Remembering JFK’s magical effect on crowd
Thank you for publishing that picture of the John F. Kennedy rally (from the Nov. 3, 1960 issue).
I was standing 20-30 feet directly in front of him in the densely packed crowd, and there, standing right there, was the handsomest human anyone had ever seen in person. The partially angled sun was streaming through his crown of glorious hair, the color of which was a glowing rose gold. He was so handsome that it was breathtaking. To this day, I have yet to see any picture or image that looked as good as the man I saw that day. Charisma emanated off of him in waves like he was exhaling it to the entire crowd.
I don’t remember a word he said, and I doubt anyone there ever did. He truly could have been reading from the phone book for all that it mattered.
This was magic incarnate!
It is no discredit that the black and white photo you printed didn’t really capture what that day really looked like — I’m not sure any picture could, but it did rekindle very deep memories of that day in 1960. It took me back to a really magical experience. I wish everyone could have been there that day.
He cut an imposing figure, the like of which I’ve never seen since in politics. It set the mold for Democrats seeking high-ranking public office should look like and try to emulate the kind of charm that’s needed. Only Bill Clinton captured it somewhat successfully.
It was written in the history/sociology/political books that JFK was selected by a coalition of Democrat/Catholic/Jewish and Labor voters, which is partially true. What was said and what was apparent at the time of the election was that the vote that won him the presidency was the female vote. Look at the man. Look at the picture of Nixon circa 1960 and then one of JFK smiling and you’ll see why women (and men) voted for him. He looked like the man you wanted representing America to the world and to America itself. It was obvious then, but no longer mentioned.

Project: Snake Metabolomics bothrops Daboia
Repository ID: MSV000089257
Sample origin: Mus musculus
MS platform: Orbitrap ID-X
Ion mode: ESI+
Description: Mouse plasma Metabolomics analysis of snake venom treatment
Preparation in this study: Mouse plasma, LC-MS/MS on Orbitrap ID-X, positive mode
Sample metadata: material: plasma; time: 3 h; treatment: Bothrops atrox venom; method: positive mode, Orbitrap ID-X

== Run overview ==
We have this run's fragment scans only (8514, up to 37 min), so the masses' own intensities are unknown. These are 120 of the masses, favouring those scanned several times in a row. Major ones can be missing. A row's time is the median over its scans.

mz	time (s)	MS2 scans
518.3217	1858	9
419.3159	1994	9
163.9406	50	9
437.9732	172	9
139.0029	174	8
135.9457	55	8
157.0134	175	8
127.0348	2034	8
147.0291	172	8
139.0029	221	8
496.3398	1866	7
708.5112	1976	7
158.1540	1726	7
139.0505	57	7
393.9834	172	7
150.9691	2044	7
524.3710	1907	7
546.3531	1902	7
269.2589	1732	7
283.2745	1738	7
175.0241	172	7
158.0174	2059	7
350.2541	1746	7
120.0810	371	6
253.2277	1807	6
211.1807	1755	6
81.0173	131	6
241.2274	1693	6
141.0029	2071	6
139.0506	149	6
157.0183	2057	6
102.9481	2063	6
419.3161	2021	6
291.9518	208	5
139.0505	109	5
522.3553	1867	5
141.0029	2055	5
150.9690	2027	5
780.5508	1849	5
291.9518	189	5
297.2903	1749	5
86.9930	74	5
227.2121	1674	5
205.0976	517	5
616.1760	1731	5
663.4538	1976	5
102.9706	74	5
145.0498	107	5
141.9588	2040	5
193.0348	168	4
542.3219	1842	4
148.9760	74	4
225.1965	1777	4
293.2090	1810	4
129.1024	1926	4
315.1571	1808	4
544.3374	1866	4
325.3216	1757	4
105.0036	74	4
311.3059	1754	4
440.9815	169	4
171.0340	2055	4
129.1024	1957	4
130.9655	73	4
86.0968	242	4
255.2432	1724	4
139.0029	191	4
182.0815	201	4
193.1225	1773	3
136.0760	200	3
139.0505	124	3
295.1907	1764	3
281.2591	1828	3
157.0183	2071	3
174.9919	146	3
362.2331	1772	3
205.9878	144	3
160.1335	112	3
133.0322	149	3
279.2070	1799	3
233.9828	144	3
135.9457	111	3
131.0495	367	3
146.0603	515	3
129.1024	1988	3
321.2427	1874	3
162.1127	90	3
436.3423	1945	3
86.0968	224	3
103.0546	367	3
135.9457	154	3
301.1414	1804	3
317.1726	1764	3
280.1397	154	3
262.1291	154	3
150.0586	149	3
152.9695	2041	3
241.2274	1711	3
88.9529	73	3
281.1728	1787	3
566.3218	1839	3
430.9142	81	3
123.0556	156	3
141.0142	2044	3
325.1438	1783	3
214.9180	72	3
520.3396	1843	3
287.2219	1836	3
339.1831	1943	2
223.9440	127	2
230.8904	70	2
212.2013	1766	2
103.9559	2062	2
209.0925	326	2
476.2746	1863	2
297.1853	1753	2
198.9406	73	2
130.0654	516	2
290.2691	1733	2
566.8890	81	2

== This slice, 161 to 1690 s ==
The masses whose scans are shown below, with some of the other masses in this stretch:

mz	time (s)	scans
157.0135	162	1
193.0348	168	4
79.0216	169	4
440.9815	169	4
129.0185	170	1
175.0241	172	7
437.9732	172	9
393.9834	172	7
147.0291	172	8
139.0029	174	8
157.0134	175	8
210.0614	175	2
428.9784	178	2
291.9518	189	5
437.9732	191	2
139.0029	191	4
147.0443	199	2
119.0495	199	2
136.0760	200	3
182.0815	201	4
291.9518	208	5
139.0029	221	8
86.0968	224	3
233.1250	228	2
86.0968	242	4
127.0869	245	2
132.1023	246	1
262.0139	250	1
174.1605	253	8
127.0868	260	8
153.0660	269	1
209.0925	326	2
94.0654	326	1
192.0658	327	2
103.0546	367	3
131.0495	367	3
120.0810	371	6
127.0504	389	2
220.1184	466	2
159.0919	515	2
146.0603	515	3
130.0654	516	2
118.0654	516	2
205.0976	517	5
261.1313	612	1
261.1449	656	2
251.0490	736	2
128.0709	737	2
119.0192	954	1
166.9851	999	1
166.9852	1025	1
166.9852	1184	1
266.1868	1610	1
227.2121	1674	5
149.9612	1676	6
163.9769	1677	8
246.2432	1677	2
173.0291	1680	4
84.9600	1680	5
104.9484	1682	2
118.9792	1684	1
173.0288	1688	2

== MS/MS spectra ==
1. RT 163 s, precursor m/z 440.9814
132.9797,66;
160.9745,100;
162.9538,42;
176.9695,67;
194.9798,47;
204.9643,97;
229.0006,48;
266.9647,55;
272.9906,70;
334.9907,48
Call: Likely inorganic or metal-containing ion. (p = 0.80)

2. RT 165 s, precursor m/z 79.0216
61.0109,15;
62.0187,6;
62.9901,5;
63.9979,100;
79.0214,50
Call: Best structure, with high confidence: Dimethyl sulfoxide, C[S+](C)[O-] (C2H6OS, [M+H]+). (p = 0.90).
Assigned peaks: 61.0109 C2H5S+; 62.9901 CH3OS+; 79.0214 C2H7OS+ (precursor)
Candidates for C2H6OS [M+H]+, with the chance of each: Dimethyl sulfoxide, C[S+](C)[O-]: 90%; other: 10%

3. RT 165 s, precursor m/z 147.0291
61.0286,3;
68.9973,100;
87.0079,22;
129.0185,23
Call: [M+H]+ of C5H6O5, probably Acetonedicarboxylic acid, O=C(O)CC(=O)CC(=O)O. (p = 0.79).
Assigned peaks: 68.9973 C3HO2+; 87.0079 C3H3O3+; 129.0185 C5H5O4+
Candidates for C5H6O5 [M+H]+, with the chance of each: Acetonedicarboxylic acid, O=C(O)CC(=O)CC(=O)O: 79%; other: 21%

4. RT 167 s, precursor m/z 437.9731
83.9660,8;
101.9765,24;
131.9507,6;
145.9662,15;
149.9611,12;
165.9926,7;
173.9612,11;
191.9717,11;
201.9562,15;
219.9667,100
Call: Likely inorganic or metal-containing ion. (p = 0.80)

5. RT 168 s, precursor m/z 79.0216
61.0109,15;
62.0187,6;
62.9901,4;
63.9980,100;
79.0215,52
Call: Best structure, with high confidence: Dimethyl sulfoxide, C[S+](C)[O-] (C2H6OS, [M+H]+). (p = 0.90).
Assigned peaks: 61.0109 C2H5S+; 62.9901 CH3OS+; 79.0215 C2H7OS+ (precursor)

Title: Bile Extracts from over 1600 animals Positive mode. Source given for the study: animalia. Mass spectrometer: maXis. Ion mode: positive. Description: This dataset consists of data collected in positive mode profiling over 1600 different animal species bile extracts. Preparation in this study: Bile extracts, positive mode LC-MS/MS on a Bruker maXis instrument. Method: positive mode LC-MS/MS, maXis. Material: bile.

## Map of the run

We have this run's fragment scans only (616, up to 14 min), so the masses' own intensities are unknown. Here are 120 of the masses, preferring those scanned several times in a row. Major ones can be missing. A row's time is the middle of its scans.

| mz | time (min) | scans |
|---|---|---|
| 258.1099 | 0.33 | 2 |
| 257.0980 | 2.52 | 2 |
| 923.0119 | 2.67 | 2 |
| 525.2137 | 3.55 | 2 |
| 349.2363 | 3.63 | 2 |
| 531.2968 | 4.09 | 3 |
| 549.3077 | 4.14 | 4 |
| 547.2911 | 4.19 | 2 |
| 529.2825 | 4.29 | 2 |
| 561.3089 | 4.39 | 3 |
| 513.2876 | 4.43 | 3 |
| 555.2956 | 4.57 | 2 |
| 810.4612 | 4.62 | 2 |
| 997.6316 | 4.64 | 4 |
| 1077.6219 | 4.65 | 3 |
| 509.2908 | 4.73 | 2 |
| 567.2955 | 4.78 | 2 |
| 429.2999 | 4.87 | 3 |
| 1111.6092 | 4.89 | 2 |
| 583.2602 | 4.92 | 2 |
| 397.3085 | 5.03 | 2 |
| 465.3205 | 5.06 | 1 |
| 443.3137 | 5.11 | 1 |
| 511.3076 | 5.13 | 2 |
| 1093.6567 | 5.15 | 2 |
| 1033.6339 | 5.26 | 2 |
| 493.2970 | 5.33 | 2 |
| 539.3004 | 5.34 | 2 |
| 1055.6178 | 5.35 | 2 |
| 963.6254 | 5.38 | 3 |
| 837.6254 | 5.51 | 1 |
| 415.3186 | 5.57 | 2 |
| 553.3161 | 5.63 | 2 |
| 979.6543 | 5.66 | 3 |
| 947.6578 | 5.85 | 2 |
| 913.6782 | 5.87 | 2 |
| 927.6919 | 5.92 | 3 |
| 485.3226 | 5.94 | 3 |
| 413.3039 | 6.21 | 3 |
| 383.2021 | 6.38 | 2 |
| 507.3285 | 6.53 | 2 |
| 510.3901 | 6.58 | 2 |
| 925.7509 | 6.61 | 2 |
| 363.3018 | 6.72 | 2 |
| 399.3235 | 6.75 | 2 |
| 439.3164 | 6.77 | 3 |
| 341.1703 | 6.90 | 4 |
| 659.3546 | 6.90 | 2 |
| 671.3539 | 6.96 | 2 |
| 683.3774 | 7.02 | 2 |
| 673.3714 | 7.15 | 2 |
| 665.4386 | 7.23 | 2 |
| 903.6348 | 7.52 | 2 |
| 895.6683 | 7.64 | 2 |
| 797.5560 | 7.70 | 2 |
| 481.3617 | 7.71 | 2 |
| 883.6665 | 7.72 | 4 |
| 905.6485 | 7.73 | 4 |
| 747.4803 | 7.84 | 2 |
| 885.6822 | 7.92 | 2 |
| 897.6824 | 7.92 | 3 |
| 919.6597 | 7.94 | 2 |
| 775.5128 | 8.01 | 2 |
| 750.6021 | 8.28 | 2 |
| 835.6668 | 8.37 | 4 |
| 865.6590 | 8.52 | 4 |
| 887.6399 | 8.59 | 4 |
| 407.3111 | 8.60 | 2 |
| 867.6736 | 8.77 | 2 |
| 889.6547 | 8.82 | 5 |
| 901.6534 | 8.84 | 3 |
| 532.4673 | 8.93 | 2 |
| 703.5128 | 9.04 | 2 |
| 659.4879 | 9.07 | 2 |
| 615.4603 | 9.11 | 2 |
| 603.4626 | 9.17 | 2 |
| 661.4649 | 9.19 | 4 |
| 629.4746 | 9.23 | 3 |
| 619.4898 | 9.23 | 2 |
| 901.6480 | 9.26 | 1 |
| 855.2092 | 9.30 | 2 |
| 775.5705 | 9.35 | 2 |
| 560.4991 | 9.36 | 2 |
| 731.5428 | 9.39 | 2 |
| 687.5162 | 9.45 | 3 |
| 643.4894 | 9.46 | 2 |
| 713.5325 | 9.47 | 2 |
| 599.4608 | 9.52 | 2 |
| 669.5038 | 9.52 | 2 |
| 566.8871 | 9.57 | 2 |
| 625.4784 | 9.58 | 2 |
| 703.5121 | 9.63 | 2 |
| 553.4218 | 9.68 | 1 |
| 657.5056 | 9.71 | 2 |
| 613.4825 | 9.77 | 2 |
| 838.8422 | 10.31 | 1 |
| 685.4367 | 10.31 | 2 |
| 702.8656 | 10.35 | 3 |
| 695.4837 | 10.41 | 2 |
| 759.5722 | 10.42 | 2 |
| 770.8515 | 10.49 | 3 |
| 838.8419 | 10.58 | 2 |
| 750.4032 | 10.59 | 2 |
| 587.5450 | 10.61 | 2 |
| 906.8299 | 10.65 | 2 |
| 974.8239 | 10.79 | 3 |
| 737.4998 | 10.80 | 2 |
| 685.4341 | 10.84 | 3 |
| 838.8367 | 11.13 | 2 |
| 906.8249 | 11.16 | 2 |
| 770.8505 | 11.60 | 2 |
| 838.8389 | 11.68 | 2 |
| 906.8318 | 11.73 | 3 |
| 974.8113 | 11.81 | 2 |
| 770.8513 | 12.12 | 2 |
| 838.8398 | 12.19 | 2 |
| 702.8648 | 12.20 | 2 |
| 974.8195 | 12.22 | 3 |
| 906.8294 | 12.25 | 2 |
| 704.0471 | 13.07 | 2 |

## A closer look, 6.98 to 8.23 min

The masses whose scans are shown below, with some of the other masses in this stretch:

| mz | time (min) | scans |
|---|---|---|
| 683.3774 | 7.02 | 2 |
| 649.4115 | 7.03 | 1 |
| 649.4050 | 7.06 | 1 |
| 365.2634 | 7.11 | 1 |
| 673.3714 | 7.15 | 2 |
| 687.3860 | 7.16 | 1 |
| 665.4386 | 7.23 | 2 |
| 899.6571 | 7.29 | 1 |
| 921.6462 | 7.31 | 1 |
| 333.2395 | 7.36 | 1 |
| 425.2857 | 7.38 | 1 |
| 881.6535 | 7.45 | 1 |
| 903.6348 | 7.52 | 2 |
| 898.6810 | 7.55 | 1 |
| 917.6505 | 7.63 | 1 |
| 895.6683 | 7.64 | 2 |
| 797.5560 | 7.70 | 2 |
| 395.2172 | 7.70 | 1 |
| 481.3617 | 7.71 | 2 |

Also in that JFK crowd with David Axelrod
To The Editor:
Congrats on your scoop — the beautiful, incisive and enlightening article on David Axelrod and his memoir (Town & Village, Feb. 19, 2015), especially with regard to his early reminiscences of life in Stuy Town.
I, like Axelrod, was in the (pictured) crowd at 20th Street and 1st Avenue in 1960 when John F. Kennedy campaigned there. I was 16 and it indeed was thrilling; I especially remember JFK’s reddish-brown hair blowing in the wind and of course his unique Massachusetts accent.
Sidney G. Schneck, ST
Feeling helpless over neighbor’s noise
The horror of it all… you work all your life to bring up your family, deal with the hardships and trials of life, health, money and serving in the army.
You think when you retire you can live the last part of your life in a friendly atmosphere where people respect each other.
And that is the way it was the past 20 years in Stuyvesant Town and Peter Cooper Village for me.
And then five months ago a new tenant moves in above me and destroys it all, not friendly, no respect, loud to a point where I can’t read or watch TV while they are walking with high heels or stomping around the floors without rugs or one that’s 9 by 12 in the living room. Music so loud it sounds like a band playing.
I went up to talk to them in a friendly manner but the things I tried to work out with them were dismissed (three times). It is a shame that I am not living with a smile on my face lately. I didn’t call up security because I heard from other people they don’t do much or were told not to. I didn’t think too much of the other horror stories until it happened to me, which I guess is normal.
But this is wrong no matter what age you are. The last time I went up to the tenant upstairs to try and work it out I lost it (I yelled as loud as their music) and guess what, they called security on me. I may look like the bad guy now or I got one strike against me as a tenant in a rent stabilized apartment.
I saw the neighbor by the elevator, and tried to make peace with him he told me, “Get used to it; I ain’t going no place.” What can we do? I love living here.
Lenny Weiner, ST